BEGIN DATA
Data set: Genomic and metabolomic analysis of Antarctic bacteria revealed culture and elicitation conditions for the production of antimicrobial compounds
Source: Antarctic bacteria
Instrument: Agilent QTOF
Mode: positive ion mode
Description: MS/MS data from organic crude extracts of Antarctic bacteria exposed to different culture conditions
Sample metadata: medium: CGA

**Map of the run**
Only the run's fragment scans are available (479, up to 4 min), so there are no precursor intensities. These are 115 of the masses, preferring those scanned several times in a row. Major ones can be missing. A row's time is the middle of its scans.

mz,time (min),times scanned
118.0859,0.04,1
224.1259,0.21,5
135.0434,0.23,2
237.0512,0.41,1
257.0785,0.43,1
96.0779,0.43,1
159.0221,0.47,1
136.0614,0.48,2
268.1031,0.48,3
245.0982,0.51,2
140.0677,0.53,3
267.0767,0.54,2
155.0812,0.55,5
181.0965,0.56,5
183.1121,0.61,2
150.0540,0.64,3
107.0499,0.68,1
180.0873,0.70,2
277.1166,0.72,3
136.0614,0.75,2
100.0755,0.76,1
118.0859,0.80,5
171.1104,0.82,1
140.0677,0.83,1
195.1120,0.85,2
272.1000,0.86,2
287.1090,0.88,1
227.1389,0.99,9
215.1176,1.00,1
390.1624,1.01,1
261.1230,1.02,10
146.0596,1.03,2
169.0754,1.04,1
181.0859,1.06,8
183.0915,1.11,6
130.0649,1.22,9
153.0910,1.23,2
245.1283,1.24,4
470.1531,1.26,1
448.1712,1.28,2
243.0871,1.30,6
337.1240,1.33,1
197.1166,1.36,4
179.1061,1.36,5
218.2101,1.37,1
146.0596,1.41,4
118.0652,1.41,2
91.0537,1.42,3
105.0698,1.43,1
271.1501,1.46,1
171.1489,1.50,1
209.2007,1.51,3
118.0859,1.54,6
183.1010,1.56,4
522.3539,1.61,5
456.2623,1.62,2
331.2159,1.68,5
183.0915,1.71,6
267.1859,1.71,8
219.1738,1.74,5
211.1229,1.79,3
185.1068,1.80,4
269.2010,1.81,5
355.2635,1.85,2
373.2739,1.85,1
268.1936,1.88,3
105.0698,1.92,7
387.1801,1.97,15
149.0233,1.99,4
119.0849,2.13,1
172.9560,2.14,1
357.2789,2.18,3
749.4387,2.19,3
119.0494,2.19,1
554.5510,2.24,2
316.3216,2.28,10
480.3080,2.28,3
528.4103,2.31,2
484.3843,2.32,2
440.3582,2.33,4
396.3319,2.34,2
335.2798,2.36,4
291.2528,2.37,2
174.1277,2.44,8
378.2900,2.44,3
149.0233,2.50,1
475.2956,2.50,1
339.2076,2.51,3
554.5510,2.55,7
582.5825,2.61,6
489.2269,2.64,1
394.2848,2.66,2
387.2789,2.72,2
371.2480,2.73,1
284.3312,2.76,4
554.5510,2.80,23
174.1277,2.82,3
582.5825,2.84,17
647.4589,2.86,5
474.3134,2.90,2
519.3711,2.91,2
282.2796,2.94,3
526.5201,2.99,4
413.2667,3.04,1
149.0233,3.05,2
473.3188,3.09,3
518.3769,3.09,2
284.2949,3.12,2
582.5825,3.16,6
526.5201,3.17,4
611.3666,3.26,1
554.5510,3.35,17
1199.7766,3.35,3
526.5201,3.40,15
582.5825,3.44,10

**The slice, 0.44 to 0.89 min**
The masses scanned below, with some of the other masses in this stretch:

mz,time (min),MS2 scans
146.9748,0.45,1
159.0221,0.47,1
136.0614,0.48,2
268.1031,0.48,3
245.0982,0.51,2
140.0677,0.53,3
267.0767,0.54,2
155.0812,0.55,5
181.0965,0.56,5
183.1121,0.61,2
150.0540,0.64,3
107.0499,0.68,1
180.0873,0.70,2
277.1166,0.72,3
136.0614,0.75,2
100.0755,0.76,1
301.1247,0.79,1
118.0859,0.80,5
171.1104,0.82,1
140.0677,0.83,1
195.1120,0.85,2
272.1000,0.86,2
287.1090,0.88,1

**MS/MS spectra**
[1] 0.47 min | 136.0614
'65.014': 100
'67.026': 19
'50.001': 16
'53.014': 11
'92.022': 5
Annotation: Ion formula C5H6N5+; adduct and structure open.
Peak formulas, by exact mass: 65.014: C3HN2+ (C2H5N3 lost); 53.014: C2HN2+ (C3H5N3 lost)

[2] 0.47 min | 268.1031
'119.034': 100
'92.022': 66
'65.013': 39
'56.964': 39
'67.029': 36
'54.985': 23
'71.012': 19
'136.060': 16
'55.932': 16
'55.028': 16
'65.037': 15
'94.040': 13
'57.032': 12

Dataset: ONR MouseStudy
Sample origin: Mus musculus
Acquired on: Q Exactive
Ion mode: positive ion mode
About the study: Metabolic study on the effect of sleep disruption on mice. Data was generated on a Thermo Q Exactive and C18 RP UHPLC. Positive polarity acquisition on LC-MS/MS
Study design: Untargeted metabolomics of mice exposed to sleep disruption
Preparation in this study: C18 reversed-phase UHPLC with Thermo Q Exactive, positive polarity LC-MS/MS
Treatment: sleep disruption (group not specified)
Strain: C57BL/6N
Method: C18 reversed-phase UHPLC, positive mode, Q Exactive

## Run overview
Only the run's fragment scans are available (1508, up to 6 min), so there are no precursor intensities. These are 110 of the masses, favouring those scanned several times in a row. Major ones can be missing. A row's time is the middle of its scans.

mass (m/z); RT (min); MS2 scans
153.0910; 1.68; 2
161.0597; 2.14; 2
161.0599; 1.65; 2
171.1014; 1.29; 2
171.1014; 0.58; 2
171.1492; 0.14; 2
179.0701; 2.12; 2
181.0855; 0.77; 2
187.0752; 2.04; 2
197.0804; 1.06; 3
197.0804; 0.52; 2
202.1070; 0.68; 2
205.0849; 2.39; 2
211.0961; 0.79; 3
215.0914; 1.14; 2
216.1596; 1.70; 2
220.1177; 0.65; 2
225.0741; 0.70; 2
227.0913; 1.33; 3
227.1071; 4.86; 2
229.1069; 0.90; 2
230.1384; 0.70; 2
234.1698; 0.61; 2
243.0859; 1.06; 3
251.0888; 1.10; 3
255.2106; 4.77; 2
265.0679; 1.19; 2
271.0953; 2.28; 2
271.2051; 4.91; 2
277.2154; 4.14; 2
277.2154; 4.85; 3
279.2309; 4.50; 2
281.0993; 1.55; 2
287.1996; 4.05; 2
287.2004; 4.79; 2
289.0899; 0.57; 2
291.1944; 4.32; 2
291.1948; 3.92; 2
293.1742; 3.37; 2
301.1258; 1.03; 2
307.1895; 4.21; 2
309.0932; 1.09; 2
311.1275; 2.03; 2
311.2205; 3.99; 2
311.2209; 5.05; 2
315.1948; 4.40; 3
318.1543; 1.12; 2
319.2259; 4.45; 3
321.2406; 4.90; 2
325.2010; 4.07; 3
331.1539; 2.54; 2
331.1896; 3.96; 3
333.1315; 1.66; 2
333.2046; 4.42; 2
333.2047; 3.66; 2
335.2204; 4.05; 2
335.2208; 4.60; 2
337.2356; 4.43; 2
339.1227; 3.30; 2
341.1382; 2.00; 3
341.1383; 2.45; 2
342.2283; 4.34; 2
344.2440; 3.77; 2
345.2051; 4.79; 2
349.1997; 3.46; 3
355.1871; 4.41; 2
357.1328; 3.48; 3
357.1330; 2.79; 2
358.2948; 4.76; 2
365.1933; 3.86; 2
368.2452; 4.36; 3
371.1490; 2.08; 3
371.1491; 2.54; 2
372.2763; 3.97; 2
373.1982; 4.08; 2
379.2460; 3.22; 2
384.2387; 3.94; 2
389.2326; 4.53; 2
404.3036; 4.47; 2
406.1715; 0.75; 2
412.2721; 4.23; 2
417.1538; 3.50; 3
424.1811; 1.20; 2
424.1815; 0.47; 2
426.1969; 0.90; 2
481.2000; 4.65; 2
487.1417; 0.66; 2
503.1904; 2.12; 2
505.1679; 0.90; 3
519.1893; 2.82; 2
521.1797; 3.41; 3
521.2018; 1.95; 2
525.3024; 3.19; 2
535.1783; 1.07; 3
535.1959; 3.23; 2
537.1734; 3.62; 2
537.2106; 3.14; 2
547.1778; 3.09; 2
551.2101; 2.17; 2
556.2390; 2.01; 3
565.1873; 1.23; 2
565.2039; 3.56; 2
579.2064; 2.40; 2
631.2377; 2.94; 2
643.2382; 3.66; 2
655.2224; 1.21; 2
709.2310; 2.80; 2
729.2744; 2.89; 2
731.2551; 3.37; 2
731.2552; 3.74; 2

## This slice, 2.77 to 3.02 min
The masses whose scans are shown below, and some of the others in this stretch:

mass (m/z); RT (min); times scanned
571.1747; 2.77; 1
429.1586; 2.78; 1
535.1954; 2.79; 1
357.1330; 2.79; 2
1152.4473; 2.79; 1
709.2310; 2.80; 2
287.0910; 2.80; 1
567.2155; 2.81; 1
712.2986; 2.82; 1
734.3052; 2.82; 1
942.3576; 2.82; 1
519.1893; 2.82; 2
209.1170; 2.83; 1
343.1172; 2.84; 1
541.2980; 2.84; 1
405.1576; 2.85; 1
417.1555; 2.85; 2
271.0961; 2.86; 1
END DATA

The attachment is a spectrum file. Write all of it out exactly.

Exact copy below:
Data set: Genomic and metabolomic analysis of Antarctic bacteria revealed culture and elicitation conditions for the production of antimicrobial compounds
Source: Antarctic bacteria
Instrument: Agilent QTOF
Mode: positive ion mode
Description: MS/MS data from organic crude extracts of Antarctic bacteria exposed to different culture conditions
Sample metadata: medium: CGA

**Map of the run**
Only the run's fragment scans are available (479, up to 4 min), so there are no precursor intensities. These are 115 of the masses, preferring those scanned several times in a row. Major ones can be missing. A row's time is the middle of its scans.

mz,time (min),times scanned
118.0859,0.04,1
224.1259,0.21,5
135.0434,0.23,2
237.0512,0.41,1
257.0785,0.43,1
96.0779,0.43,1
159.0221,0.47,1
136.0614,0.48,2
268.1031,0.48,3
245.0982,0.51,2
140.0677,0.53,3
267.0767,0.54,2
155.0812,0.55,5
181.0965,0.56,5
183.1121,0.61,2
150.0540,0.64,3
107.0499,0.68,1
180.0873,0.70,2
277.1166,0.72,3
136.0614,0.75,2
100.0755,0.76,1
118.0859,0.80,5
171.1104,0.82,1
140.0677,0.83,1
195.1120,0.85,2
272.1000,0.86,2
287.1090,0.88,1
227.1389,0.99,9
215.1176,1.00,1
390.1624,1.01,1
261.1230,1.02,10
146.0596,1.03,2
169.0754,1.04,1
181.0859,1.06,8
183.0915,1.11,6
130.0649,1.22,9
153.0910,1.23,2
245.1283,1.24,4
470.1531,1.26,1
448.1712,1.28,2
243.0871,1.30,6
337.1240,1.33,1
197.1166,1.36,4
179.1061,1.36,5
218.2101,1.37,1
146.0596,1.41,4
118.0652,1.41,2
91.0537,1.42,3
105.0698,1.43,1
271.1501,1.46,1
171.1489,1.50,1
209.2007,1.51,3
118.0859,1.54,6
183.1010,1.56,4
522.3539,1.61,5
456.2623,1.62,2
331.2159,1.68,5
183.0915,1.71,6
267.1859,1.71,8
219.1738,1.74,5
211.1229,1.79,3
185.1068,1.80,4
269.2010,1.81,5
355.2635,1.85,2
373.2739,1.85,1
268.1936,1.88,3
105.0698,1.92,7
387.1801,1.97,15
149.0233,1.99,4
119.0849,2.13,1
172.9560,2.14,1
357.2789,2.18,3
749.4387,2.19,3
119.0494,2.19,1
554.5510,2.24,2
316.3216,2.28,10
480.3080,2.28,3
528.4103,2.31,2
484.3843,2.32,2
440.3582,2.33,4
396.3319,2.34,2
335.2798,2.36,4
291.2528,2.37,2
174.1277,2.44,8
378.2900,2.44,3
149.0233,2.50,1
475.2956,2.50,1
339.2076,2.51,3
554.5510,2.55,7
582.5825,2.61,6
489.2269,2.64,1
394.2848,2.66,2
387.2789,2.72,2
371.2480,2.73,1
284.3312,2.76,4
554.5510,2.80,23
174.1277,2.82,3
582.5825,2.84,17
647.4589,2.86,5
474.3134,2.90,2
519.3711,2.91,2
282.2796,2.94,3
526.5201,2.99,4
413.2667,3.04,1
149.0233,3.05,2
473.3188,3.09,3
518.3769,3.09,2
284.2949,3.12,2
582.5825,3.16,6
526.5201,3.17,4
611.3666,3.26,1
554.5510,3.35,17
1199.7766,3.35,3
526.5201,3.40,15
582.5825,3.44,10

**The slice, 0.44 to 0.89 min**
The masses scanned below, with some of the other masses in this stretch:

mz,time (min),MS2 scans
146.9748,0.45,1
159.0221,0.47,1
136.0614,0.48,2
268.1031,0.48,3
245.0982,0.51,2
140.0677,0.53,3
267.0767,0.54,2
155.0812,0.55,5
181.0965,0.56,5
183.1121,0.61,2
150.0540,0.64,3
107.0499,0.68,1
180.0873,0.70,2
277.1166,0.72,3
136.0614,0.75,2
100.0755,0.76,1
301.1247,0.79,1
118.0859,0.80,5
171.1104,0.82,1
140.0677,0.83,1
195.1120,0.85,2
272.1000,0.86,2
287.1090,0.88,1

**MS/MS spectra**
[1] 0.47 min | 136.0614
'65.014': 100
'67.026': 19
'50.001': 16
'53.014': 11
'92.022': 5
Annotation: Ion formula C5H6N5+; adduct and structure open.
Peak formulas, by exact mass: 65.014: C3HN2+ (C2H5N3 lost); 53.014: C2HN2+ (C3H5N3 lost)

[2] 0.47 min | 268.1031
'119.034': 100
'92.022': 66
'65.013': 39
'56.964': 39
'67.029': 36
'54.985': 23
'71.012': 19
'136.060': 16
'55.932': 16
'55.028': 16
'65.037': 15
'94.040': 13
'57.032': 12

Dataset: ONR MouseStudy
Sample origin: Mus musculus
Acquired on: Q Exactive
Ion mode: positive ion mode
About the study: Metabolic study on the effect of sleep disruption on mice. Data was generated on a Thermo Q Exactive and C18 RP UHPLC. Positive polarity acquisition on LC-MS/MS
Study design: Untargeted metabolomics of mice exposed to sleep disruption
Preparation in this study: C18 reversed-phase UHPLC with Thermo Q Exactive, positive polarity LC-MS/MS
Treatment: sleep disruption (group not specified)
Strain: C57BL/6N
Method: C18 reversed-phase UHPLC, positive mode, Q Exactive

## Run overview
Only the run's fragment scans are available (1508, up to 6 min), so there are no precursor intensities. These are 110 of the masses, favouring those scanned several times in a row. Major ones can be missing. A row's time is the middle of its scans.

mass (m/z); RT (min); MS2 scans
153.0910; 1.68; 2
161.0597; 2.14; 2
161.0599; 1.65; 2
171.1014; 1.29; 2
171.1014; 0.58; 2
171.1492; 0.14; 2
179.0701; 2.12; 2
181.0855; 0.77; 2
187.0752; 2.04; 2
197.0804; 1.06; 3
197.0804; 0.52; 2
202.1070; 0.68; 2
205.0849; 2.39; 2
211.0961; 0.79; 3
215.0914; 1.14; 2
216.1596; 1.70; 2
220.1177; 0.65; 2
225.0741; 0.70; 2
227.0913; 1.33; 3
227.1071; 4.86; 2
229.1069; 0.90; 2
230.1384; 0.70; 2
234.1698; 0.61; 2
243.0859; 1.06; 3
251.0888; 1.10; 3
255.2106; 4.77; 2
265.0679; 1.19; 2
271.0953; 2.28; 2
271.2051; 4.91; 2
277.2154; 4.14; 2
277.2154; 4.85; 3
279.2309; 4.50; 2
281.0993; 1.55; 2
287.1996; 4.05; 2
287.2004; 4.79; 2
289.0899; 0.57; 2
291.1944; 4.32; 2
291.1948; 3.92; 2
293.1742; 3.37; 2
301.1258; 1.03; 2
307.1895; 4.21; 2
309.0932; 1.09; 2
311.1275; 2.03; 2
311.2205; 3.99; 2
311.2209; 5.05; 2
315.1948; 4.40; 3
318.1543; 1.12; 2
319.2259; 4.45; 3
321.2406; 4.90; 2
325.2010; 4.07; 3
331.1539; 2.54; 2
331.1896; 3.96; 3
333.1315; 1.66; 2
333.2046; 4.42; 2
333.2047; 3.66; 2
335.2204; 4.05; 2
335.2208; 4.60; 2
337.2356; 4.43; 2
339.1227; 3.30; 2
341.1382; 2.00; 3
341.1383; 2.45; 2
342.2283; 4.34; 2
344.2440; 3.77; 2
345.2051; 4.79; 2
349.1997; 3.46; 3
355.1871; 4.41; 2
357.1328; 3.48; 3
357.1330; 2.79; 2
358.2948; 4.76; 2
365.1933; 3.86; 2
368.2452; 4.36; 3
371.1490; 2.08; 3
371.1491; 2.54; 2
372.2763; 3.97; 2
373.1982; 4.08; 2
379.2460; 3.22; 2
384.2387; 3.94; 2
389.2326; 4.53; 2
404.3036; 4.47; 2
406.1715; 0.75; 2
412.2721; 4.23; 2
417.1538; 3.50; 3
424.1811; 1.20; 2
424.1815; 0.47; 2
426.1969; 0.90; 2
481.2000; 4.65; 2
487.1417; 0.66; 2
503.1904; 2.12; 2
505.1679; 0.90; 3
519.1893; 2.82; 2
521.1797; 3.41; 3
521.2018; 1.95; 2
525.3024; 3.19; 2
535.1783; 1.07; 3
535.1959; 3.23; 2
537.1734; 3.62; 2
537.2106; 3.14; 2
547.1778; 3.09; 2
551.2101; 2.17; 2
556.2390; 2.01; 3
565.1873; 1.23; 2
565.2039; 3.56; 2
579.2064; 2.40; 2
631.2377; 2.94; 2
643.2382; 3.66; 2
655.2224; 1.21; 2
709.2310; 2.80; 2
729.2744; 2.89; 2
731.2551; 3.37; 2
731.2552; 3.74; 2

## This slice, 2.77 to 3.02 min
The masses whose scans are shown below, and some of the others in this stretch:

mass (m/z); RT (min); times scanned
571.1747; 2.77; 1
429.1586; 2.78; 1
535.1954; 2.79; 1
357.1330; 2.79; 2
1152.4473; 2.79; 1
709.2310; 2.80; 2
287.0910; 2.80; 1
567.2155; 2.81; 1
712.2986; 2.82; 1
734.3052; 2.82; 1
942.3576; 2.82; 1
519.1893; 2.82; 2
209.1170; 2.83; 1
343.1172; 2.84; 1
541.2980; 2.84; 1
405.1576; 2.85; 1
417.1555; 2.85; 2
271.0961; 2.86; 1